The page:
The author related the Jamaican way of life, which is pertinent to all of us. The validity of the story is proven by the connection one can make with the story. You were able to identify characters and general incidents, like the curry goat cricket match, in the story.
Other plots that any Jamaican could relate to were the incidents of women ‘peeing’ in the bush, or having a teacher who would have you do language and math drills out loud for the entire community to hear.
One was able to visualize and identify with the characters as the book spoke to the Jamaican context; which is replicated throughout the chapters of the test. The audience could be considered to be anyone who reads the book. The language would be somewhat difficult for persons who do not know the Jamaican dialect.
The Lunatic does give meanings or inference to the meaning of certain ‘patois’ terms, which would assist persons of other cultural backgrounds.
The subject matter might give the impression of being a plain ridiculous Jamaican comedy, but the writing style is expressive and uncomplicated. There are two main low points of this book.
Firstly, is that as grand and entertaining as the book began and it was almost without life at the end, mostly anti-climatic? One would think that the author didn’t have any more ideas of humour and the story ended almost abruptly.
Secondly, even though this is a work of fiction, the elements are all primarily believable. Therefore this tread should continue throughout the book. There was a hint or inclination of disregard by the writer to the people of that district. For example, a Jamaican country, Christian woman would not so easily and believably sleep with, a madman.
The author brilliantly used emotional appeal and characterization through out this story. There were bursts of fear, anger, joy, which ‘swayed and rocked’ the readers. His command for literary devices was obvious with his use of metaphor and simile present in many of the conversations by Aloysius. Personification and apostrophe was the backbone of the Aloysius’s ‘madness’ where tree, bushes, almost every living and dead thing carried on a conversation with him. This granted substance and believability to his condition.
Anthony C. Winkler’s ‘Lunatic’ is a particularly good book, however, a little beyond the halfway mark; it fails to fill you with the same ‘zeal and zest’ that it originally started out with. Also, if at the end of reading this text, the reader fails to understand the meaning of ‘pum-pum’ then the reader has failed to understand this book. Overall, it was very funny and a pleasant distraction from the other books which would almost seem monotonous compared to ‘The Lunatic’.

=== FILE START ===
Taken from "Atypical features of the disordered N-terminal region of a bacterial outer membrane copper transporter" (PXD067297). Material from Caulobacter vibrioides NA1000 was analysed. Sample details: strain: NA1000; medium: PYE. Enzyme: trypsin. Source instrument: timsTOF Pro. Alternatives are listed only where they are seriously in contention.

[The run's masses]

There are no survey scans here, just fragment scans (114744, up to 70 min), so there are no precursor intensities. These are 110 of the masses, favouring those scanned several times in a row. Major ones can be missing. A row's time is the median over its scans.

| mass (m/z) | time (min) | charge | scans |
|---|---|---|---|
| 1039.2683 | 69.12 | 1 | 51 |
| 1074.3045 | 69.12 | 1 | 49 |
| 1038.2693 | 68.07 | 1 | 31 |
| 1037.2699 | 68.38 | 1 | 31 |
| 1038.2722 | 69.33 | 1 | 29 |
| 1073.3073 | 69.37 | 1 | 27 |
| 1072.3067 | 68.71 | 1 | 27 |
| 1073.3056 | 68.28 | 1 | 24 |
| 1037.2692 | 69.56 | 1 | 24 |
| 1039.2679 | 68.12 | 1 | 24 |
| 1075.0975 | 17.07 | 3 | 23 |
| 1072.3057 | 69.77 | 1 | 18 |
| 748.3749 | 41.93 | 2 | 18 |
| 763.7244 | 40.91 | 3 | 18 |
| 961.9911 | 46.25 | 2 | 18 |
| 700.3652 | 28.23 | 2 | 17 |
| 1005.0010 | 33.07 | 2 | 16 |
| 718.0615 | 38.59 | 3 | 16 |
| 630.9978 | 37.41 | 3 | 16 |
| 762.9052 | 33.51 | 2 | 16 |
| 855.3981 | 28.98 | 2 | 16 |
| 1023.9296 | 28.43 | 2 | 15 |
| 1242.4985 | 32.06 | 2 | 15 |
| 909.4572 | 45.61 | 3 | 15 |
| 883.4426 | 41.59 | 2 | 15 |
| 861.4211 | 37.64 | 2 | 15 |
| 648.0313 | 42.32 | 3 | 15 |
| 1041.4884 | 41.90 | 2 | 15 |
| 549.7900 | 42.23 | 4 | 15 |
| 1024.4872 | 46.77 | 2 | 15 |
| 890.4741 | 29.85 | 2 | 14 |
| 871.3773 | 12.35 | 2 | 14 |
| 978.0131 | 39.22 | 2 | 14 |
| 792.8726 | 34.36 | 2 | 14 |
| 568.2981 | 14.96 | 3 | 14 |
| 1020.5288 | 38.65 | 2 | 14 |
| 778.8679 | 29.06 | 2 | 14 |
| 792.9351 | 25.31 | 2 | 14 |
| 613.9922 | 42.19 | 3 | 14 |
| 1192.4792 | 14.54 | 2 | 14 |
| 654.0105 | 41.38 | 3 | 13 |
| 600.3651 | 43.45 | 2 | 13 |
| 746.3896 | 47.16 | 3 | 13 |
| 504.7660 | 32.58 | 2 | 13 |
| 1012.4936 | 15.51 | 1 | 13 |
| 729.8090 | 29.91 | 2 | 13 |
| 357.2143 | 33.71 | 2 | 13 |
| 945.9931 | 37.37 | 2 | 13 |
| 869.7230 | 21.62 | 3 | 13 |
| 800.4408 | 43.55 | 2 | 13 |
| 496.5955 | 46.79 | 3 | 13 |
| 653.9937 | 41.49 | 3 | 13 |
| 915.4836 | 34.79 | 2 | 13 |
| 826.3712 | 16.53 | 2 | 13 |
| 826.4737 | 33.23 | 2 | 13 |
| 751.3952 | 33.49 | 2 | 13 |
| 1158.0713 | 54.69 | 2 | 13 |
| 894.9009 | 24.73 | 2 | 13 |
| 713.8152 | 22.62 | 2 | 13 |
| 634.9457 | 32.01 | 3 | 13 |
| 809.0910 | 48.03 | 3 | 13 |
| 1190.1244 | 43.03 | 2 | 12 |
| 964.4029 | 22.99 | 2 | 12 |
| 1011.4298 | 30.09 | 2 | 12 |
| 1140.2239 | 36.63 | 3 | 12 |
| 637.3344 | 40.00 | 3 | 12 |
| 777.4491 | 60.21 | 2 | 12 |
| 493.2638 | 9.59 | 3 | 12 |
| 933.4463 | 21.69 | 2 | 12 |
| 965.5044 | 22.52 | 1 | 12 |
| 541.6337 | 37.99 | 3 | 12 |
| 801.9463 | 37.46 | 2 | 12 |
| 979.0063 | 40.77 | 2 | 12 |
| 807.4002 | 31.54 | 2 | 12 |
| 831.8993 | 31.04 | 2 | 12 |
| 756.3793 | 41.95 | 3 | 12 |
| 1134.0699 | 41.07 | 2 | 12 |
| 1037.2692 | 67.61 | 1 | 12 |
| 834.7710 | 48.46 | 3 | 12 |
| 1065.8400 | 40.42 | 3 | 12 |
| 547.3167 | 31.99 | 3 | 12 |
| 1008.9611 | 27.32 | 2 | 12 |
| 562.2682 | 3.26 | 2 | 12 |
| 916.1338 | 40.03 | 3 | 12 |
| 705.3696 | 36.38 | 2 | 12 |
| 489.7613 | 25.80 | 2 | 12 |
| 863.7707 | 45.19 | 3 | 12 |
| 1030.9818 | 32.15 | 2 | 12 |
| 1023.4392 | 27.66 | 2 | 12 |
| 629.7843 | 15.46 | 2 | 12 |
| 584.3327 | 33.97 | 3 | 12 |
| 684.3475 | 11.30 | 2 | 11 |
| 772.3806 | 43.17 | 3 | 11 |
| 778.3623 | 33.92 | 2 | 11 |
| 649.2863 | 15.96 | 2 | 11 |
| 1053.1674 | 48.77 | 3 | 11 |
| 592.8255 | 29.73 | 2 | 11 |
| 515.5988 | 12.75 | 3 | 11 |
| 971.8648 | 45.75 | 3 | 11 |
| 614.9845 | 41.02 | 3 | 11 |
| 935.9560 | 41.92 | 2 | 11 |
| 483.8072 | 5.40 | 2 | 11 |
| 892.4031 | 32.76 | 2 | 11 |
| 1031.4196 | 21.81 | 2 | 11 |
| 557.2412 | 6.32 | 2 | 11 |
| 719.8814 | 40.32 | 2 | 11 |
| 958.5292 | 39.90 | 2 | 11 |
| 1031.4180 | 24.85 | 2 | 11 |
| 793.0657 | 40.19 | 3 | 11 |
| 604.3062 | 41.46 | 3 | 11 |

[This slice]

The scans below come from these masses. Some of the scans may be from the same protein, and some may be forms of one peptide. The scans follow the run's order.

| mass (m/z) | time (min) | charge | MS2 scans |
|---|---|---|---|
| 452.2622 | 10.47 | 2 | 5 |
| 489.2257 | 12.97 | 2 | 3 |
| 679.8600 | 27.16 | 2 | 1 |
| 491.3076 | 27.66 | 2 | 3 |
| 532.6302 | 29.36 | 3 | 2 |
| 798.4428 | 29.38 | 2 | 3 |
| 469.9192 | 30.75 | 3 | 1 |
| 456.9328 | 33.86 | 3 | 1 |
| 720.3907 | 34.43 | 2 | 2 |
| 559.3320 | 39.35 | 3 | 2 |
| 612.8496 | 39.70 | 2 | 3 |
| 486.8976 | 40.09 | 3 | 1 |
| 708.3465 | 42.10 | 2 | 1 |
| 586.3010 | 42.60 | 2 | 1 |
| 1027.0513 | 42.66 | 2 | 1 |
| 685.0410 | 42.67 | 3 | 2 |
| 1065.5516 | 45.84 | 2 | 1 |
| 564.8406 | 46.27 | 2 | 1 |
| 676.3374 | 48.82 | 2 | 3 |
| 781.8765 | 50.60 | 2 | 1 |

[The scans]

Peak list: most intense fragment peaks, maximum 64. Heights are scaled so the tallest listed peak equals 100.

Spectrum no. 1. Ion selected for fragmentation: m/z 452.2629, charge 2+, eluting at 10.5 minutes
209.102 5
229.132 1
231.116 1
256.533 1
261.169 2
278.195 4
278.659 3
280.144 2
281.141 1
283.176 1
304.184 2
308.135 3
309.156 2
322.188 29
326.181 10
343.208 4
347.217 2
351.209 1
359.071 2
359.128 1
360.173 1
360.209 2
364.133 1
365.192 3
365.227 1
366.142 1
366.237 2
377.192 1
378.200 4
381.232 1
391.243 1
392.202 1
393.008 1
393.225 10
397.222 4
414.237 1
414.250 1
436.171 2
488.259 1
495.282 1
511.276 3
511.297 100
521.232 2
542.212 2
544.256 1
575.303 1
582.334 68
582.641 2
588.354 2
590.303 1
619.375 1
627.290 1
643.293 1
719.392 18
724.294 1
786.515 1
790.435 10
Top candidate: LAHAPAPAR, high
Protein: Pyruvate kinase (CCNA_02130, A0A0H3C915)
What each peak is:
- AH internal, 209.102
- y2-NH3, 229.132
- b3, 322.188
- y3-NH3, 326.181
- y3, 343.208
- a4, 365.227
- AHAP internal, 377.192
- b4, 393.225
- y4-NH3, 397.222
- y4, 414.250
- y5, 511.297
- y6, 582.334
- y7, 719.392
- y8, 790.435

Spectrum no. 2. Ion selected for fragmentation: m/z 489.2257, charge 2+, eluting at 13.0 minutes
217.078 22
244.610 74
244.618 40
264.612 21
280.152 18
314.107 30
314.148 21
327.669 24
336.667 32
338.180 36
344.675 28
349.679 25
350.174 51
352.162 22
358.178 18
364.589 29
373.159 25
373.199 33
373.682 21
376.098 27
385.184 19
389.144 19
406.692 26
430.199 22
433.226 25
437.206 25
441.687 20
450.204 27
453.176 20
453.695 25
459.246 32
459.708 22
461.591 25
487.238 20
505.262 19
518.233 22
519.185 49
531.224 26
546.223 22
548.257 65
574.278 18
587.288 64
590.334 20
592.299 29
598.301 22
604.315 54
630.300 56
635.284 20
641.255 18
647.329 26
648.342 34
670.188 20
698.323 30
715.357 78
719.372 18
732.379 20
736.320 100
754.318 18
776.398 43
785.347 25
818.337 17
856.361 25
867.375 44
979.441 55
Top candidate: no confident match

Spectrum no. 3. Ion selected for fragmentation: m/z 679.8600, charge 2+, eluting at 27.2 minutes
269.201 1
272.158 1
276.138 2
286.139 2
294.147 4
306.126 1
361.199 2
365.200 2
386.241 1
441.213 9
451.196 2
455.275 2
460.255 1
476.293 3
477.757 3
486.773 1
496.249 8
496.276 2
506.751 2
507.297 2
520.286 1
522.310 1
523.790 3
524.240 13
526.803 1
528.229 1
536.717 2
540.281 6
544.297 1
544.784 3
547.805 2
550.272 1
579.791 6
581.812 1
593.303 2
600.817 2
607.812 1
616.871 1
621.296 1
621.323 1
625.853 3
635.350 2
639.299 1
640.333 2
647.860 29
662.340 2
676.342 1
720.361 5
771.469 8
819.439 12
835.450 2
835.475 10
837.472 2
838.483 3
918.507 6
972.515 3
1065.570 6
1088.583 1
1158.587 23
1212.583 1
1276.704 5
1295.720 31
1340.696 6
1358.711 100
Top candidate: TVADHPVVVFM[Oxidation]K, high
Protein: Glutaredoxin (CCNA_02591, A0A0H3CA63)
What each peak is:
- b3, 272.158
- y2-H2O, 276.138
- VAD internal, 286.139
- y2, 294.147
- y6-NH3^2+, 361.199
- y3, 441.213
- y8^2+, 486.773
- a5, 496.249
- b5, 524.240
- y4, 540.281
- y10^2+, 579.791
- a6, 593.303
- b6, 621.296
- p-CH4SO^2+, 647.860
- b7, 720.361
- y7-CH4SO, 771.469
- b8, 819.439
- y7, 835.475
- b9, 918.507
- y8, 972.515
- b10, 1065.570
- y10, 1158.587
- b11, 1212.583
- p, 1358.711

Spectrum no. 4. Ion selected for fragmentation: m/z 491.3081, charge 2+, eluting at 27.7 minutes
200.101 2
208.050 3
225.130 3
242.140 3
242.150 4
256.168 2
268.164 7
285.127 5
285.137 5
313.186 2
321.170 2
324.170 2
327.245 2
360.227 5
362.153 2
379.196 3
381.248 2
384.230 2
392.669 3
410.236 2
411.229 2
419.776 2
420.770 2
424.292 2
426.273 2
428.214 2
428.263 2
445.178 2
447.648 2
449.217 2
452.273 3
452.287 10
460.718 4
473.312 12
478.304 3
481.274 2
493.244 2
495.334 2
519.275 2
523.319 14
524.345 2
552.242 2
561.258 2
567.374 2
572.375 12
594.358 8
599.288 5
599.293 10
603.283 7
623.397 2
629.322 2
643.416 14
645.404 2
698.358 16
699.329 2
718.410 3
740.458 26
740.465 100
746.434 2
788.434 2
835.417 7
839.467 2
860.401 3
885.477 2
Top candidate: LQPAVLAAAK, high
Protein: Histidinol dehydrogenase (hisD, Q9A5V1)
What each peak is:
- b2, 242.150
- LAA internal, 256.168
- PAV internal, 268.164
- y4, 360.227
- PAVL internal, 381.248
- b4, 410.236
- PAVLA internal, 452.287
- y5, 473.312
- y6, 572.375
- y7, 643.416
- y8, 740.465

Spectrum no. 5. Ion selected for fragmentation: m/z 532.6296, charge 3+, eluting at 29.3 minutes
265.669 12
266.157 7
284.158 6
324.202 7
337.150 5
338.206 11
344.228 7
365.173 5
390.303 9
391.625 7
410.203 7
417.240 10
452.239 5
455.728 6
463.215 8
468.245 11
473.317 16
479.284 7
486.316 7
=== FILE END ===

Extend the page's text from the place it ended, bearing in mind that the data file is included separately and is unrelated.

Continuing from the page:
The Lunatic was very funny and entertaining.
It reflected the rural Jamaican experience. Aloysius was very creditable and first-rate main character. He fulfilled his duty to the role and constantly reminded his of his purpose and character throughout the book. The subject matter might give the impression of being a plain ridiculous Jamaican comedy, but the writing style is expressive and uncomplicated.
The supporting characters were also commendable compared to the madman, but at times could have been given more substance to show their relevance to the plot of the story. Busha was, at times, very entertaining in his antics and experiences. He played the antagonist to Aloysius, especially wanting to see him thrown in prison for his actions. The gentleman friend of Busha, who liked Sarah, his issue, seemed to be left hanging. It would have been interesting to see further developments there.
Though the widow played a key role at the end she should have in some way been a little more present in the text. The Lunatic proved to be one of the better books written by a Jamaican author and did its job in gaining international regard and recognition, not just for the author but also for the country.
About the writer:
Denise N. Fyffe is a published author of over 40 books, for more than ten years and enjoys volunteering as a Counselor. She is a trainer, publisher, author, and writing mentor; helping others to achieve their dreams.
Check out her book The Caribbean Family
The family is the genesis of all societies. Every culture has its distinct rules by which a family is governed, and the Caribbean family is no exception. Those rules differ within each group; for the Indians, Chinese, and Africans. Making up most of the population in the Caribbean, African families have spawned several sub-units or types; some of which are unique to the African culture. This book explores each family type and their history within the Caribbean.